First, check that it’s not open.
If you notice it appears damaged or faulty, replace the valve yourself by removing the old one and attaching the old one.
This assumes that the admittance valve provided proper ventilation to the sink previously. See this assembly if you’re not sure what we are referring to.
Method Three: Flush Air Vent
If you use standard ventilation, you can try to flush the air vent to remove any clogs in the vent pipe. This applies to you when multiple drains throughout your home are impacted.
Keep in mind that flushing your air vent reaches intermediate-level DIY skills. Only proceed if you feel comfortable.
To clear plumbing vents, you will need access, usually through your roof. Then you will use a large plumbing auger, ideally with a corkscrew end, and feed it through your plumbing vent. This will clear any bird nests or other debris that might be blocking air.
Check out the video below for the basics on clearing a plumbing vent:
Method Four: Re-vent Your Pipe
Did your pipes always gurgle? Or start gurgling after ventilation work? You may need to revent your bathroom sink and fix the ventilation error, especially if the other methods didn’t work.
When venting your pipe, you will need to create a proper slope (⅛” per foot for pipes 3 – 6 inches long) and use large enough vent pipes so that they won’t clog (larger than 1 ¼”).
Once again, only perform the task yourself if you feel comfortable preventing your pipes properly and your area allows DIY plumbers to do the work themselves (some municipalities may require that you call professional plumbing services).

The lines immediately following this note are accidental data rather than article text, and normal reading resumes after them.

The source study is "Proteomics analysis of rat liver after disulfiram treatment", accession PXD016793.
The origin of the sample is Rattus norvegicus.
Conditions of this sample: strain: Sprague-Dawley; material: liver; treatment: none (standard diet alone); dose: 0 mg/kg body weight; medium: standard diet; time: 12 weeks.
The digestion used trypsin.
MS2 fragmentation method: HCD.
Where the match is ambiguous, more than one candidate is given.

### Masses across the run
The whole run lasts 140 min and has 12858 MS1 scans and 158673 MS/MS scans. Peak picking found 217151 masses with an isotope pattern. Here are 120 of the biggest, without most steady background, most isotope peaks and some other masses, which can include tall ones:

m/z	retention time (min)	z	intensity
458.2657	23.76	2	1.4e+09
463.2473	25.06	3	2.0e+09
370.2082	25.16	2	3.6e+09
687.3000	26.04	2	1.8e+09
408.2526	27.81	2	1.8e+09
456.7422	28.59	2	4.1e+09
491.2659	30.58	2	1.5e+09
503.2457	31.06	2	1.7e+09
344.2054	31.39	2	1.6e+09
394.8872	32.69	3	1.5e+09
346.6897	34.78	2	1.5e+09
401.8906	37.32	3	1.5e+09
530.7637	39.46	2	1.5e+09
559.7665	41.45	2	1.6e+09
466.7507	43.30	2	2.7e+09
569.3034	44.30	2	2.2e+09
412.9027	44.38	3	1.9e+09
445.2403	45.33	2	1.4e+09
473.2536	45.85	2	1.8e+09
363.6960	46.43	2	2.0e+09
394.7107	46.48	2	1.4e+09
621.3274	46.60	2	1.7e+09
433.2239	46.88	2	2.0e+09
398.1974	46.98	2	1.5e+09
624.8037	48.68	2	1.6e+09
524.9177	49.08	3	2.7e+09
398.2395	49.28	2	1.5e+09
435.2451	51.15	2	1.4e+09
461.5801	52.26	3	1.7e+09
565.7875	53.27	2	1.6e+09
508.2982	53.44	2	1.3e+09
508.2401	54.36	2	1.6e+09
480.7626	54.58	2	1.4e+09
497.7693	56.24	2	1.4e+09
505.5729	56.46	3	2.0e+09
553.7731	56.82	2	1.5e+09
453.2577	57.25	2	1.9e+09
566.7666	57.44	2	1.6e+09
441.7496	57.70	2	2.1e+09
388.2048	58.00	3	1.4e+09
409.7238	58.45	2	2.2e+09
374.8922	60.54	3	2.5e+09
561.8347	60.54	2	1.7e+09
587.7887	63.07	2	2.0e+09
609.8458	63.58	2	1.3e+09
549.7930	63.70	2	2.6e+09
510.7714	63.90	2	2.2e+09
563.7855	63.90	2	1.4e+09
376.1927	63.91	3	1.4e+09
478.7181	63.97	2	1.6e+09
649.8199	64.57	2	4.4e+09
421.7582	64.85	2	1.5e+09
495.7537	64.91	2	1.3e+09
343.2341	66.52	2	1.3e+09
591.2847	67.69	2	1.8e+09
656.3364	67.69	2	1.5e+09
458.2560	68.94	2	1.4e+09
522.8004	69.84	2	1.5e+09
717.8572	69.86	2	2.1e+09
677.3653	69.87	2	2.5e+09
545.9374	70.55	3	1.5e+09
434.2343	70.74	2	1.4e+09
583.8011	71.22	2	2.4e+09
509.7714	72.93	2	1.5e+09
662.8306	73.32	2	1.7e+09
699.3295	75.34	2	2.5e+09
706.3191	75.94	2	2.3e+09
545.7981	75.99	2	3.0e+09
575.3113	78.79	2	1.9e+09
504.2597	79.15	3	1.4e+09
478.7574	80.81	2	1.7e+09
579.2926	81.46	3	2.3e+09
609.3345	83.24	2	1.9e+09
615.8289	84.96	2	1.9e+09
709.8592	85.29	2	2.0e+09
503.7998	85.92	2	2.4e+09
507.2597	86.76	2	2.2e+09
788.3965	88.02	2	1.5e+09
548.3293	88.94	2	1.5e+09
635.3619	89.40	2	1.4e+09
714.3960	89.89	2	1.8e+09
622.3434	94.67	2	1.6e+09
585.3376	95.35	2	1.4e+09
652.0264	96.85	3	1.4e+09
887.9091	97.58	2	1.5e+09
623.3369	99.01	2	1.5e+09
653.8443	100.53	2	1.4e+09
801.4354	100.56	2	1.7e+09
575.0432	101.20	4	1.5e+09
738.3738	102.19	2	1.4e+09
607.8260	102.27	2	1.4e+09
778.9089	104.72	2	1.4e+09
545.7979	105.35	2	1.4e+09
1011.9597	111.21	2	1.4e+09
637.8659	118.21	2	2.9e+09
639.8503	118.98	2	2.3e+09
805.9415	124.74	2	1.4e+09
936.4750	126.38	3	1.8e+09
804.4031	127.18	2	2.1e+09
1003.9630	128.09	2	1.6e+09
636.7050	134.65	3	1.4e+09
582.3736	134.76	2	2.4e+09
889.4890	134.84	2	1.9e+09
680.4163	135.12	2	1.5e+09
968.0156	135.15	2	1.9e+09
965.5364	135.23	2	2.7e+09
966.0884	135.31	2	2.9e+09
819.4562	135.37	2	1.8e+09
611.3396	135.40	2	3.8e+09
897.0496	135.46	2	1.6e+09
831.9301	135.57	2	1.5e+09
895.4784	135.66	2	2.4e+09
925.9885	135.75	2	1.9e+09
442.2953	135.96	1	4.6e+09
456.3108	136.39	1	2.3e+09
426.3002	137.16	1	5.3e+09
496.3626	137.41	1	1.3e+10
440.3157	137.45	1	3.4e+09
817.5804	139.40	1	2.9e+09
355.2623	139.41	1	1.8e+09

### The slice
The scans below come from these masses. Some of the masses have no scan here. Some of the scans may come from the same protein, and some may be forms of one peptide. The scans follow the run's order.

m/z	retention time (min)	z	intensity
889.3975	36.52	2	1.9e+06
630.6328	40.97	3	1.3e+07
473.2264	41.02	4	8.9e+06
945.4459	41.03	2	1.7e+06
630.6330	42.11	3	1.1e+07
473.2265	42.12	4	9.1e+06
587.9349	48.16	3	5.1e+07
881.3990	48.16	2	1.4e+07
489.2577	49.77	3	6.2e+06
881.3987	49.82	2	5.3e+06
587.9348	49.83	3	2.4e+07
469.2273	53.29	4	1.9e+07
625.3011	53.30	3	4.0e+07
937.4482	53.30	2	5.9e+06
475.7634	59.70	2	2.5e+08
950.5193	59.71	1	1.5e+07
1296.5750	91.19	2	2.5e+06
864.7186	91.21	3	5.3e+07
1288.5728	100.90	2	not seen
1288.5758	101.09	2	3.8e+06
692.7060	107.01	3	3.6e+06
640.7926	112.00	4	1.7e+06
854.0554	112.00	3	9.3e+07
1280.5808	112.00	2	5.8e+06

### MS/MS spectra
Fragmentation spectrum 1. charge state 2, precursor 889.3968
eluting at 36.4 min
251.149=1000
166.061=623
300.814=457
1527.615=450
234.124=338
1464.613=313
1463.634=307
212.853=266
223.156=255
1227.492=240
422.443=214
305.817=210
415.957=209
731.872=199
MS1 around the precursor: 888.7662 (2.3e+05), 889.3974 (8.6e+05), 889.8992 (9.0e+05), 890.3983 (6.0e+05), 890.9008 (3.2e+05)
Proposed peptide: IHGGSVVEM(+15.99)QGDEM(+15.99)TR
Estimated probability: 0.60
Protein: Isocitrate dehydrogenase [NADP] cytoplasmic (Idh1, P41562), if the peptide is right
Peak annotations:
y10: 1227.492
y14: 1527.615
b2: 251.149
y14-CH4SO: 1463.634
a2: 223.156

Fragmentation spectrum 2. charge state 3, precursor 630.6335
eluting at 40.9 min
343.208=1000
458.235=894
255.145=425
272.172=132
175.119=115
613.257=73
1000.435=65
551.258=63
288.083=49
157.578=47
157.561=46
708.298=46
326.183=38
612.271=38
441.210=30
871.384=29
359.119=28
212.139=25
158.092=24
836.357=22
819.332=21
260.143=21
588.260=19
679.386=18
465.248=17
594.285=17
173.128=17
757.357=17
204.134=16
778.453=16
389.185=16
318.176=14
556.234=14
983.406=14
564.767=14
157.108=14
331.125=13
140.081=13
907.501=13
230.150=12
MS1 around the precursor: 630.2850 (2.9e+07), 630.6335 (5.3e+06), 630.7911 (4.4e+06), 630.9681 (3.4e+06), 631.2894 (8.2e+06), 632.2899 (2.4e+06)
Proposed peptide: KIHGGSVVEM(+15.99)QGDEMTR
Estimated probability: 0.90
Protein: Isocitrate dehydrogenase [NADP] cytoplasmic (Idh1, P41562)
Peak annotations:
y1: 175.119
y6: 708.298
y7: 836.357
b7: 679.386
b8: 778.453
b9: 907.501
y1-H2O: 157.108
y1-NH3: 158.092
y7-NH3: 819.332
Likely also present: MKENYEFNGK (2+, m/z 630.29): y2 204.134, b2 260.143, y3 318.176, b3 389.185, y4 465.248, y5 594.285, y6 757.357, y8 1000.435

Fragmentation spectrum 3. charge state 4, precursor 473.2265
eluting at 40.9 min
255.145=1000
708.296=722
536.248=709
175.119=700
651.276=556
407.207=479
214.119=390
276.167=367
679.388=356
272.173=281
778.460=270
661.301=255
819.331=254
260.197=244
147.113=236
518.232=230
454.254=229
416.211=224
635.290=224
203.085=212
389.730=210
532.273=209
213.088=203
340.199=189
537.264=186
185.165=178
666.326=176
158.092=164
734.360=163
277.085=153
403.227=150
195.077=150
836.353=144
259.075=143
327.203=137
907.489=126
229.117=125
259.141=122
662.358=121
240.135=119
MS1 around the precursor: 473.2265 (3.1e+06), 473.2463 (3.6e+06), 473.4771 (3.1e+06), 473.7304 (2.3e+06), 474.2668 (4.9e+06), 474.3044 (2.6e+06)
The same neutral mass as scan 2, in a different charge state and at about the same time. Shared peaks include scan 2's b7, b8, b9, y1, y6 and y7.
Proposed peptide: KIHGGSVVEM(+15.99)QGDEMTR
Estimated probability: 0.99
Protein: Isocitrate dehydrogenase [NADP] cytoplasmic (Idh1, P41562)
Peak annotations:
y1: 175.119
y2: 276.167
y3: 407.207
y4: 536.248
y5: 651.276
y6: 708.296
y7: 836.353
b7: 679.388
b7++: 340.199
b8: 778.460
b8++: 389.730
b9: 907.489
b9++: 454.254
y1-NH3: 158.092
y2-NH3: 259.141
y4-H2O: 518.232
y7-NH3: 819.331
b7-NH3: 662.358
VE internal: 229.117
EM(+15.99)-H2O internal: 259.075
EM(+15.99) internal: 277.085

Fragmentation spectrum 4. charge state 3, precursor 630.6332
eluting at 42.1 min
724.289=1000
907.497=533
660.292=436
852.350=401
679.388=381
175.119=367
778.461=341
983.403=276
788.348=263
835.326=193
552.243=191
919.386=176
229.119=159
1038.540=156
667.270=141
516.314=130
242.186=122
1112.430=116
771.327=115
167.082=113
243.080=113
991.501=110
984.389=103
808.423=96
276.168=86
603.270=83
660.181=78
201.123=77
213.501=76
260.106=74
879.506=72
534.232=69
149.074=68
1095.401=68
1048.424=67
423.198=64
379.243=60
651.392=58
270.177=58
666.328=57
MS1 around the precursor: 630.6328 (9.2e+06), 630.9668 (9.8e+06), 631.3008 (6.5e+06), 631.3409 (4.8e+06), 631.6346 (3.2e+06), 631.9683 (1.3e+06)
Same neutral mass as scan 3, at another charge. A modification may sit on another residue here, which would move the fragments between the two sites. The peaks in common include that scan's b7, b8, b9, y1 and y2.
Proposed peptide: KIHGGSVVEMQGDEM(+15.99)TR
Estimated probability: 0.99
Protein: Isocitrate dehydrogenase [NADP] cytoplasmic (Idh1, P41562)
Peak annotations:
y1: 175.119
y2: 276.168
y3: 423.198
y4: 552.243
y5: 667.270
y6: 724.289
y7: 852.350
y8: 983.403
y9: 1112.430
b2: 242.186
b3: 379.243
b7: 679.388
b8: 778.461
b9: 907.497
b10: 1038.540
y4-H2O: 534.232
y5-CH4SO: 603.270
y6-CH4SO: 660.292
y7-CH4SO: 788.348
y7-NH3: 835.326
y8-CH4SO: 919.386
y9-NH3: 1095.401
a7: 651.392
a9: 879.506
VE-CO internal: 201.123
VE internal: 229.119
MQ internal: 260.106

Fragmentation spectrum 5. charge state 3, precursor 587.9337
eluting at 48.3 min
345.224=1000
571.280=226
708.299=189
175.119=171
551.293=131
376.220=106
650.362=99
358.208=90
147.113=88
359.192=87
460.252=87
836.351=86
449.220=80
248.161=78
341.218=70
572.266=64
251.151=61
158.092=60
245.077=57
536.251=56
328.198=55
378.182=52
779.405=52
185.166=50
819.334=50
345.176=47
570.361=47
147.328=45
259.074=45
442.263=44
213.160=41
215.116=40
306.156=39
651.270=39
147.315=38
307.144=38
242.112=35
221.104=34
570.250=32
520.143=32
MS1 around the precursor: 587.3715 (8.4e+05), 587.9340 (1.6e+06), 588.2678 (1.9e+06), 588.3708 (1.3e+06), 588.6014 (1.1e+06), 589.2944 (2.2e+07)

Learn more about how to ventilate pipes in different areas of your home with our guide on how to properly vent your kitchen sink.
Supplies You’ll Need to Fix a Gurgling Bathroom Sink
You won’t stop the gurgling noise if you don’t have the right tools for the job. Here are some of the items you may need.
Drain Snake/ Auger
A snake drain, sometimes referred to as an auger, feeds into your drain to break up a clog.
You may need a small flexible drain brush that can reach into your P trap.
Drain cleaner will eat at a clog absorbing the water in your P trap.
You’ll need a plumber’s wrench, also known as an adjustable wrench, to remove the nuts that keep the P trap in place.
For a bathroom sink, you probably want a smaller 8” plumbing wrench like the Duratech Heavy Duty Pipe Wrench. Although, larger wrenches should work in most bathroom sinks, too.
New Air Admittance Valve
If you know the problem lies with your air admittance valve, you’ll need to get a new one. You can find numerous models online, depending on the size of your drain and what other components may have been damaged, too. Here is an example.
For example, some people may only need the new air admittance valve alone while others may want the new air admittance valve along with a tee adapter.
FAQs For How to Stop Gurgling Bathroom Sink
Why does my bathroom sink make a gurgling noise?
Your bathroom sink makes gurgling noises due to air in the pipes. Reasons you may experience air in your pipes include:
- Clogged P trap
- Dry P trap
- Faulty air admittance valve
- Clogged vent pipe
- Improper ventilation
How do you clear a gurgling sink?
To clear a gurgling sink, you need to get the air out of the drain.
If the problem only occurs at your bathroom sink and the sink didn’t google before, you probably need to clean the P trap and restore it with water.
Why does my sink gurgle when not in use?
Air bubbles in your drain may occur even when the sink is not in use, causing gurgling noises.
How do you fix a gurgling pipe?
To fix a gurgling pipe, clean the drain trap. If that doesn’t resolve the problem, replace the air admittance valve or clear your vent pipes.